Ancient astronomers were highly sophisticated observers of the night sky. Though they lacked telescopes or any kind of magnification device, stargazing is one of the only things you could do at night, particularly if your spouse was tired and the kitchen slave let the fire die. Five of the eight planets — Mercury, Venus, Mars, Jupiter, and Saturn — were well-known to ancient astronomers.
Now, a new discovery suggests that the ancient Babylonians didn’t just track the planets — they used geometric methods that foreshadowed the development of calculus to accurately model how far Jupiter traveled over a 60-day period. Up until now, Europeans in the late-Medieval period (1300s) were thought to be the first astronomers to use this type of model.
The time-velocity graph described in the cuneiform tablets accurately models how Jupiter’s displacement changes over time. The planet’s motion appears to slow from Earth before finally pausing and reversing course.
While we knew ancient Babylonians had a thorough understanding of geometry, this is the first time we’ve seen it applied to astronomy. Mathieu Ossendrijver, of Humboldt University, put the pieces of the ancient puzzle together by combining the information on four tablets housed in the British Museum with a photo of a tablet fragment given him by an Assyriologist. This fifth tablet fragment was tiny, at roughly two inches by two inches, but it proved critical to deciphering the puzzle.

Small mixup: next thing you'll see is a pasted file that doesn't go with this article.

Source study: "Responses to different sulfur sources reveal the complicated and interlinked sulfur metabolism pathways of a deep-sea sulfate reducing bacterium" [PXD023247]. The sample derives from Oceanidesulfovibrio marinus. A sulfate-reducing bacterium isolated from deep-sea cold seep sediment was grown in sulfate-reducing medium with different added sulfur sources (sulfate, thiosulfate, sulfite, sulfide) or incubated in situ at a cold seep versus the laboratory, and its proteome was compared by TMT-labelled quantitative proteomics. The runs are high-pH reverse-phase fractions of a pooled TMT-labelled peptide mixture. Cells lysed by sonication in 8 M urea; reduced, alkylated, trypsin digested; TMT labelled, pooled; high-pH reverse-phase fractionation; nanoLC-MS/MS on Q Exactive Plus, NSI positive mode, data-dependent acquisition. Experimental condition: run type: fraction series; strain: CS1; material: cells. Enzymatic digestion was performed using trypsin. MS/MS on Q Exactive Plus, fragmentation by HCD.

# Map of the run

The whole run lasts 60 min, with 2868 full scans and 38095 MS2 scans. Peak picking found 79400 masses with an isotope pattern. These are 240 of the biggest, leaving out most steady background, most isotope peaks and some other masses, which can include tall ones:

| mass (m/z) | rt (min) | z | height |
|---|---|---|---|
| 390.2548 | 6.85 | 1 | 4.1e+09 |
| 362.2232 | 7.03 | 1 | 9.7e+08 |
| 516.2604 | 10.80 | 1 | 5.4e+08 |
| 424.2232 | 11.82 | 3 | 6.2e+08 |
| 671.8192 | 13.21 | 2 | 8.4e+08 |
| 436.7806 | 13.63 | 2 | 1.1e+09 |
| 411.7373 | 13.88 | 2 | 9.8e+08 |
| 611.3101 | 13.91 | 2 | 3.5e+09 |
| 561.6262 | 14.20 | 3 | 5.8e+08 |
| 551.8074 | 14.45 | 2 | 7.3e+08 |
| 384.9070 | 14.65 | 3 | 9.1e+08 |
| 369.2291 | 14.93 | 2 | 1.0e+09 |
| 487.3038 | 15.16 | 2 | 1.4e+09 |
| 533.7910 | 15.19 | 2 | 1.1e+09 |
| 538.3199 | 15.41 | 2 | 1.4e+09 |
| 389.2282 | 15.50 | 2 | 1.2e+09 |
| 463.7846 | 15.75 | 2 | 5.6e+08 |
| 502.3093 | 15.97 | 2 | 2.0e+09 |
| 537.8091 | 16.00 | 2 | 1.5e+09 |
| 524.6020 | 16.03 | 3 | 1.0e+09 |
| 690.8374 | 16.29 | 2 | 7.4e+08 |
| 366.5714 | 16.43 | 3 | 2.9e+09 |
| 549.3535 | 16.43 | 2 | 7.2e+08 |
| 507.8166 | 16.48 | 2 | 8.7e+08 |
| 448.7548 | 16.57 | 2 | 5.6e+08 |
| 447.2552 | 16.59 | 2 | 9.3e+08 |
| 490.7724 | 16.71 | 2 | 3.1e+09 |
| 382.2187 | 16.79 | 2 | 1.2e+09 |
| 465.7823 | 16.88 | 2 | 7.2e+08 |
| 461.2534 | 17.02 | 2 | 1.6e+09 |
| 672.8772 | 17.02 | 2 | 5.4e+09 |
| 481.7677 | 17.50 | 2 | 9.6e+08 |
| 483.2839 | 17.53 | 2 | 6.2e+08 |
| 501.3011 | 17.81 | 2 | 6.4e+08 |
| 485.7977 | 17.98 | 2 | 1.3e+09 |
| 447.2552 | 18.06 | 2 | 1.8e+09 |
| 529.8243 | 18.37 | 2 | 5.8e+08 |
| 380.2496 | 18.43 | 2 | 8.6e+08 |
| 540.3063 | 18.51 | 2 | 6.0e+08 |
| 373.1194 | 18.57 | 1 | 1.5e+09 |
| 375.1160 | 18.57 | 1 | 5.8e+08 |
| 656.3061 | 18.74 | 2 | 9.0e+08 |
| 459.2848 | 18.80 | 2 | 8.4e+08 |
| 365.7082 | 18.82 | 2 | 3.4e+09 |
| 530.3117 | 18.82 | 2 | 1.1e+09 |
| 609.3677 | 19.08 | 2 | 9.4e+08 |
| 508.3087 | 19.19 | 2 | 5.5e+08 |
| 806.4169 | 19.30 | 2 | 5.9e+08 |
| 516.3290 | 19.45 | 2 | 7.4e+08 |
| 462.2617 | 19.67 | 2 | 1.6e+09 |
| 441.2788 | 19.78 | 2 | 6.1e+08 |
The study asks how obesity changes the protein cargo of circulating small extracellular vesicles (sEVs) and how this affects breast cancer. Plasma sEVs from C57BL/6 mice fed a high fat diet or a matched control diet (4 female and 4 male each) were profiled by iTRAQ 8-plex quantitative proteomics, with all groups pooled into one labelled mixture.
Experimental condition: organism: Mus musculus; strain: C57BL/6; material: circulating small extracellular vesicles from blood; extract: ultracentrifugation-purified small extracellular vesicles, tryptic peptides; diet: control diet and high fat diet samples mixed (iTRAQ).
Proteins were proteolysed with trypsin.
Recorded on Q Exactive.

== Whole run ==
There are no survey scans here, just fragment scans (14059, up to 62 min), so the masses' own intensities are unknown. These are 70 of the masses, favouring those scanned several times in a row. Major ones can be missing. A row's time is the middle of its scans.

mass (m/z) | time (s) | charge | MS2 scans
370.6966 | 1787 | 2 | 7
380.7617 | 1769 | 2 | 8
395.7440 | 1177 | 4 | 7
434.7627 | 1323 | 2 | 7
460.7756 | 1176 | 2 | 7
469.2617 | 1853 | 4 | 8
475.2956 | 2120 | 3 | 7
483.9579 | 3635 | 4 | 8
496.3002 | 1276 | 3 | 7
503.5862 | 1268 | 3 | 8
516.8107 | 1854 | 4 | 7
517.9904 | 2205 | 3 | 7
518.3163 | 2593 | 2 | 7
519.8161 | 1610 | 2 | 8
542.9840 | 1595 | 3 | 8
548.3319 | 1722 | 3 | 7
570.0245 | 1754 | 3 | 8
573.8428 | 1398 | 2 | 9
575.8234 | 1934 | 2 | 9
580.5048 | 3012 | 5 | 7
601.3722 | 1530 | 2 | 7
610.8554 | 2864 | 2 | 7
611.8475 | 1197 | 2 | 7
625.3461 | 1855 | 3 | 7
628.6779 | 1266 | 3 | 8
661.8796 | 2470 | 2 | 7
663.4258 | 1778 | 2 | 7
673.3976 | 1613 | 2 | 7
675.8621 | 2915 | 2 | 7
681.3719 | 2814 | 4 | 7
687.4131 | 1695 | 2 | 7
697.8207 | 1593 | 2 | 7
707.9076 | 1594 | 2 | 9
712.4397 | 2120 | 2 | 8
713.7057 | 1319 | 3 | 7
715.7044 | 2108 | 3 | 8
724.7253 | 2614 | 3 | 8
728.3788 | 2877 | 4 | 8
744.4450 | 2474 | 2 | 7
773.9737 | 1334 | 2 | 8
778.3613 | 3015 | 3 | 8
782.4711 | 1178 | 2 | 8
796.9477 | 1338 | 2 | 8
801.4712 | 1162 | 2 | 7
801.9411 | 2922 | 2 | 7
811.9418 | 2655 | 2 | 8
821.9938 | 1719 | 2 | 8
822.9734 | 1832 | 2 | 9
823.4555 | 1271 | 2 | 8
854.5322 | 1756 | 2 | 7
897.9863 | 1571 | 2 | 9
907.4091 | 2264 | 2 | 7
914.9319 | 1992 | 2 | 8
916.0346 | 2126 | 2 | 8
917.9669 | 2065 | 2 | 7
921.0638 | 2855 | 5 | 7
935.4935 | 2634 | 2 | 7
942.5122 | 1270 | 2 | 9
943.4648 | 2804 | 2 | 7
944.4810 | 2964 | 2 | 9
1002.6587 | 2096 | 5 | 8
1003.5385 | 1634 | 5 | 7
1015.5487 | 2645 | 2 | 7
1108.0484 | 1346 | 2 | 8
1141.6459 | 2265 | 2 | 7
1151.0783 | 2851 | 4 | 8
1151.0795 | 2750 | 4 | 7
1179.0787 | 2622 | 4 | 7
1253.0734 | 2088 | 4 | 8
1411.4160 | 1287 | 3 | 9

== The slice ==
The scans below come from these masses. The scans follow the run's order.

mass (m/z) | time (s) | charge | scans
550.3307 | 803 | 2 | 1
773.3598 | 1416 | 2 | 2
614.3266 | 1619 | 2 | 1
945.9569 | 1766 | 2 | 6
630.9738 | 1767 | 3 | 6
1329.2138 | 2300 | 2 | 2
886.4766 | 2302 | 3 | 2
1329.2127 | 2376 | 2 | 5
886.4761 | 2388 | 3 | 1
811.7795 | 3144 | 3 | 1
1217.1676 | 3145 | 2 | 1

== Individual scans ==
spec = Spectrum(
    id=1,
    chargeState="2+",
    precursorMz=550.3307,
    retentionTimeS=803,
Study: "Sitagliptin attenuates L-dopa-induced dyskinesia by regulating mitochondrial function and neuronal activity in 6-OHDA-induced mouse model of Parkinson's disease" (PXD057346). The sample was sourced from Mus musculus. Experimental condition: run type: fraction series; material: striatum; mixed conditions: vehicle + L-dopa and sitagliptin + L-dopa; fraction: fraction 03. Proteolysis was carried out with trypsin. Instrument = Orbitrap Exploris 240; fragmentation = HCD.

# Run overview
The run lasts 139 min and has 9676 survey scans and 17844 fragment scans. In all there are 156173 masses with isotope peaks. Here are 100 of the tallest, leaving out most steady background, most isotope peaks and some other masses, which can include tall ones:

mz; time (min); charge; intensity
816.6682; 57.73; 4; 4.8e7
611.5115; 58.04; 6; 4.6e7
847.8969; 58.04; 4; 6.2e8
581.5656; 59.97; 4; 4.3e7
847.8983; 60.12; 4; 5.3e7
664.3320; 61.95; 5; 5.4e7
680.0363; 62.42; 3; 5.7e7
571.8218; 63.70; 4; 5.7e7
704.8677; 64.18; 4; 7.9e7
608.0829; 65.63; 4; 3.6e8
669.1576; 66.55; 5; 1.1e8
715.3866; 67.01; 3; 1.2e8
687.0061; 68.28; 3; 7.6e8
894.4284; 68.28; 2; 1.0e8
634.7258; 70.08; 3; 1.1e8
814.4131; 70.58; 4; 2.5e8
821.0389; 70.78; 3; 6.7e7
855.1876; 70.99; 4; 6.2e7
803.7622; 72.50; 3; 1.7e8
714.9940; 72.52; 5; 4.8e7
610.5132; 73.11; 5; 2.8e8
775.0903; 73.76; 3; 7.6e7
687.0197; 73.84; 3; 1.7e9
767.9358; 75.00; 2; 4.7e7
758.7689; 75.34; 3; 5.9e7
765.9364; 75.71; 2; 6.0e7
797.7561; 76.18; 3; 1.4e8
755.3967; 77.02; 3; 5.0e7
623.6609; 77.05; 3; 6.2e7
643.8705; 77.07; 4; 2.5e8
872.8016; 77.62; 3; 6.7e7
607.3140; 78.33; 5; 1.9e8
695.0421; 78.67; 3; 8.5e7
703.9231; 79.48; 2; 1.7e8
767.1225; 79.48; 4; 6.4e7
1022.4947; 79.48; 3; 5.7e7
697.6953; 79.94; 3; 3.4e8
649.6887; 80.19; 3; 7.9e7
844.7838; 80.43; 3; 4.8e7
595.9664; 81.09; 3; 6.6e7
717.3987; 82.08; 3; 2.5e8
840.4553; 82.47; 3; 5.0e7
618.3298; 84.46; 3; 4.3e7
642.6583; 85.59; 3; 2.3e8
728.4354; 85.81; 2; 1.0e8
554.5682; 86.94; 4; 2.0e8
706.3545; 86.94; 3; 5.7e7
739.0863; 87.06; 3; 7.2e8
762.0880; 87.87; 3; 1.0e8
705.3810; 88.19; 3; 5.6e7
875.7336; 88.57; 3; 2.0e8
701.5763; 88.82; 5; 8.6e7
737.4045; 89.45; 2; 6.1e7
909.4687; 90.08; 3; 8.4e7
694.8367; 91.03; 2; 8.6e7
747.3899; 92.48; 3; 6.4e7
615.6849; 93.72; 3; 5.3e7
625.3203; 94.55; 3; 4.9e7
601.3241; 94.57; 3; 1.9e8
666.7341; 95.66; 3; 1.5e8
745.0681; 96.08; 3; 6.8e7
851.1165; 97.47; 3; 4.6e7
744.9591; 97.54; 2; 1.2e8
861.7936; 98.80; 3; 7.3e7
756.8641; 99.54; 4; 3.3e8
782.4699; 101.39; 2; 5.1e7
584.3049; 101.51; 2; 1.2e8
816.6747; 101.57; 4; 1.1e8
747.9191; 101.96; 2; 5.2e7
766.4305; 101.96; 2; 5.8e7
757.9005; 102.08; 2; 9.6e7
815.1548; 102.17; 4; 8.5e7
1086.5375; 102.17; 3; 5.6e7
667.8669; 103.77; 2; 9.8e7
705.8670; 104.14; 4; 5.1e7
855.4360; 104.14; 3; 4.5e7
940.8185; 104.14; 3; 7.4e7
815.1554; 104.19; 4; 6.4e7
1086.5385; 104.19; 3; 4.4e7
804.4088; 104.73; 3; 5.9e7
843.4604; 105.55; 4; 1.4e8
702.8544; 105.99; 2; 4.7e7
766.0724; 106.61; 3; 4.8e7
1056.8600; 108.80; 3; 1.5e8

By comparing the information on the fifth tablet against the data on the other four, Ossendrijver discovered that the five tablets described a method of calculating the distance Jupiter had traveled over time. Most ancient astronomers had exhaustive charts and tables that described the position of planets relative to one another based on the time of year. The idea of describing a planet’s motion over time as a geometric shape, in which the space under the curve equals the distance traveled, was unheard of at the time.
Little is known about why the Babylonians developed geometric astronomy, and the tablets contain no data on their motivations. One thing we do know is that the planet Jupiter was associated with Marduk, the head of the Babylonian pantheon of gods. It’s possible that the calculations were related to a ceremony or religious rite. But it’s impossible to know what motivated these ancient astronomers to make an enormous intellectual leap from describing the motions of planets relative to each other to deriving the distances they traveled over time by using geometry.
January 29, 2016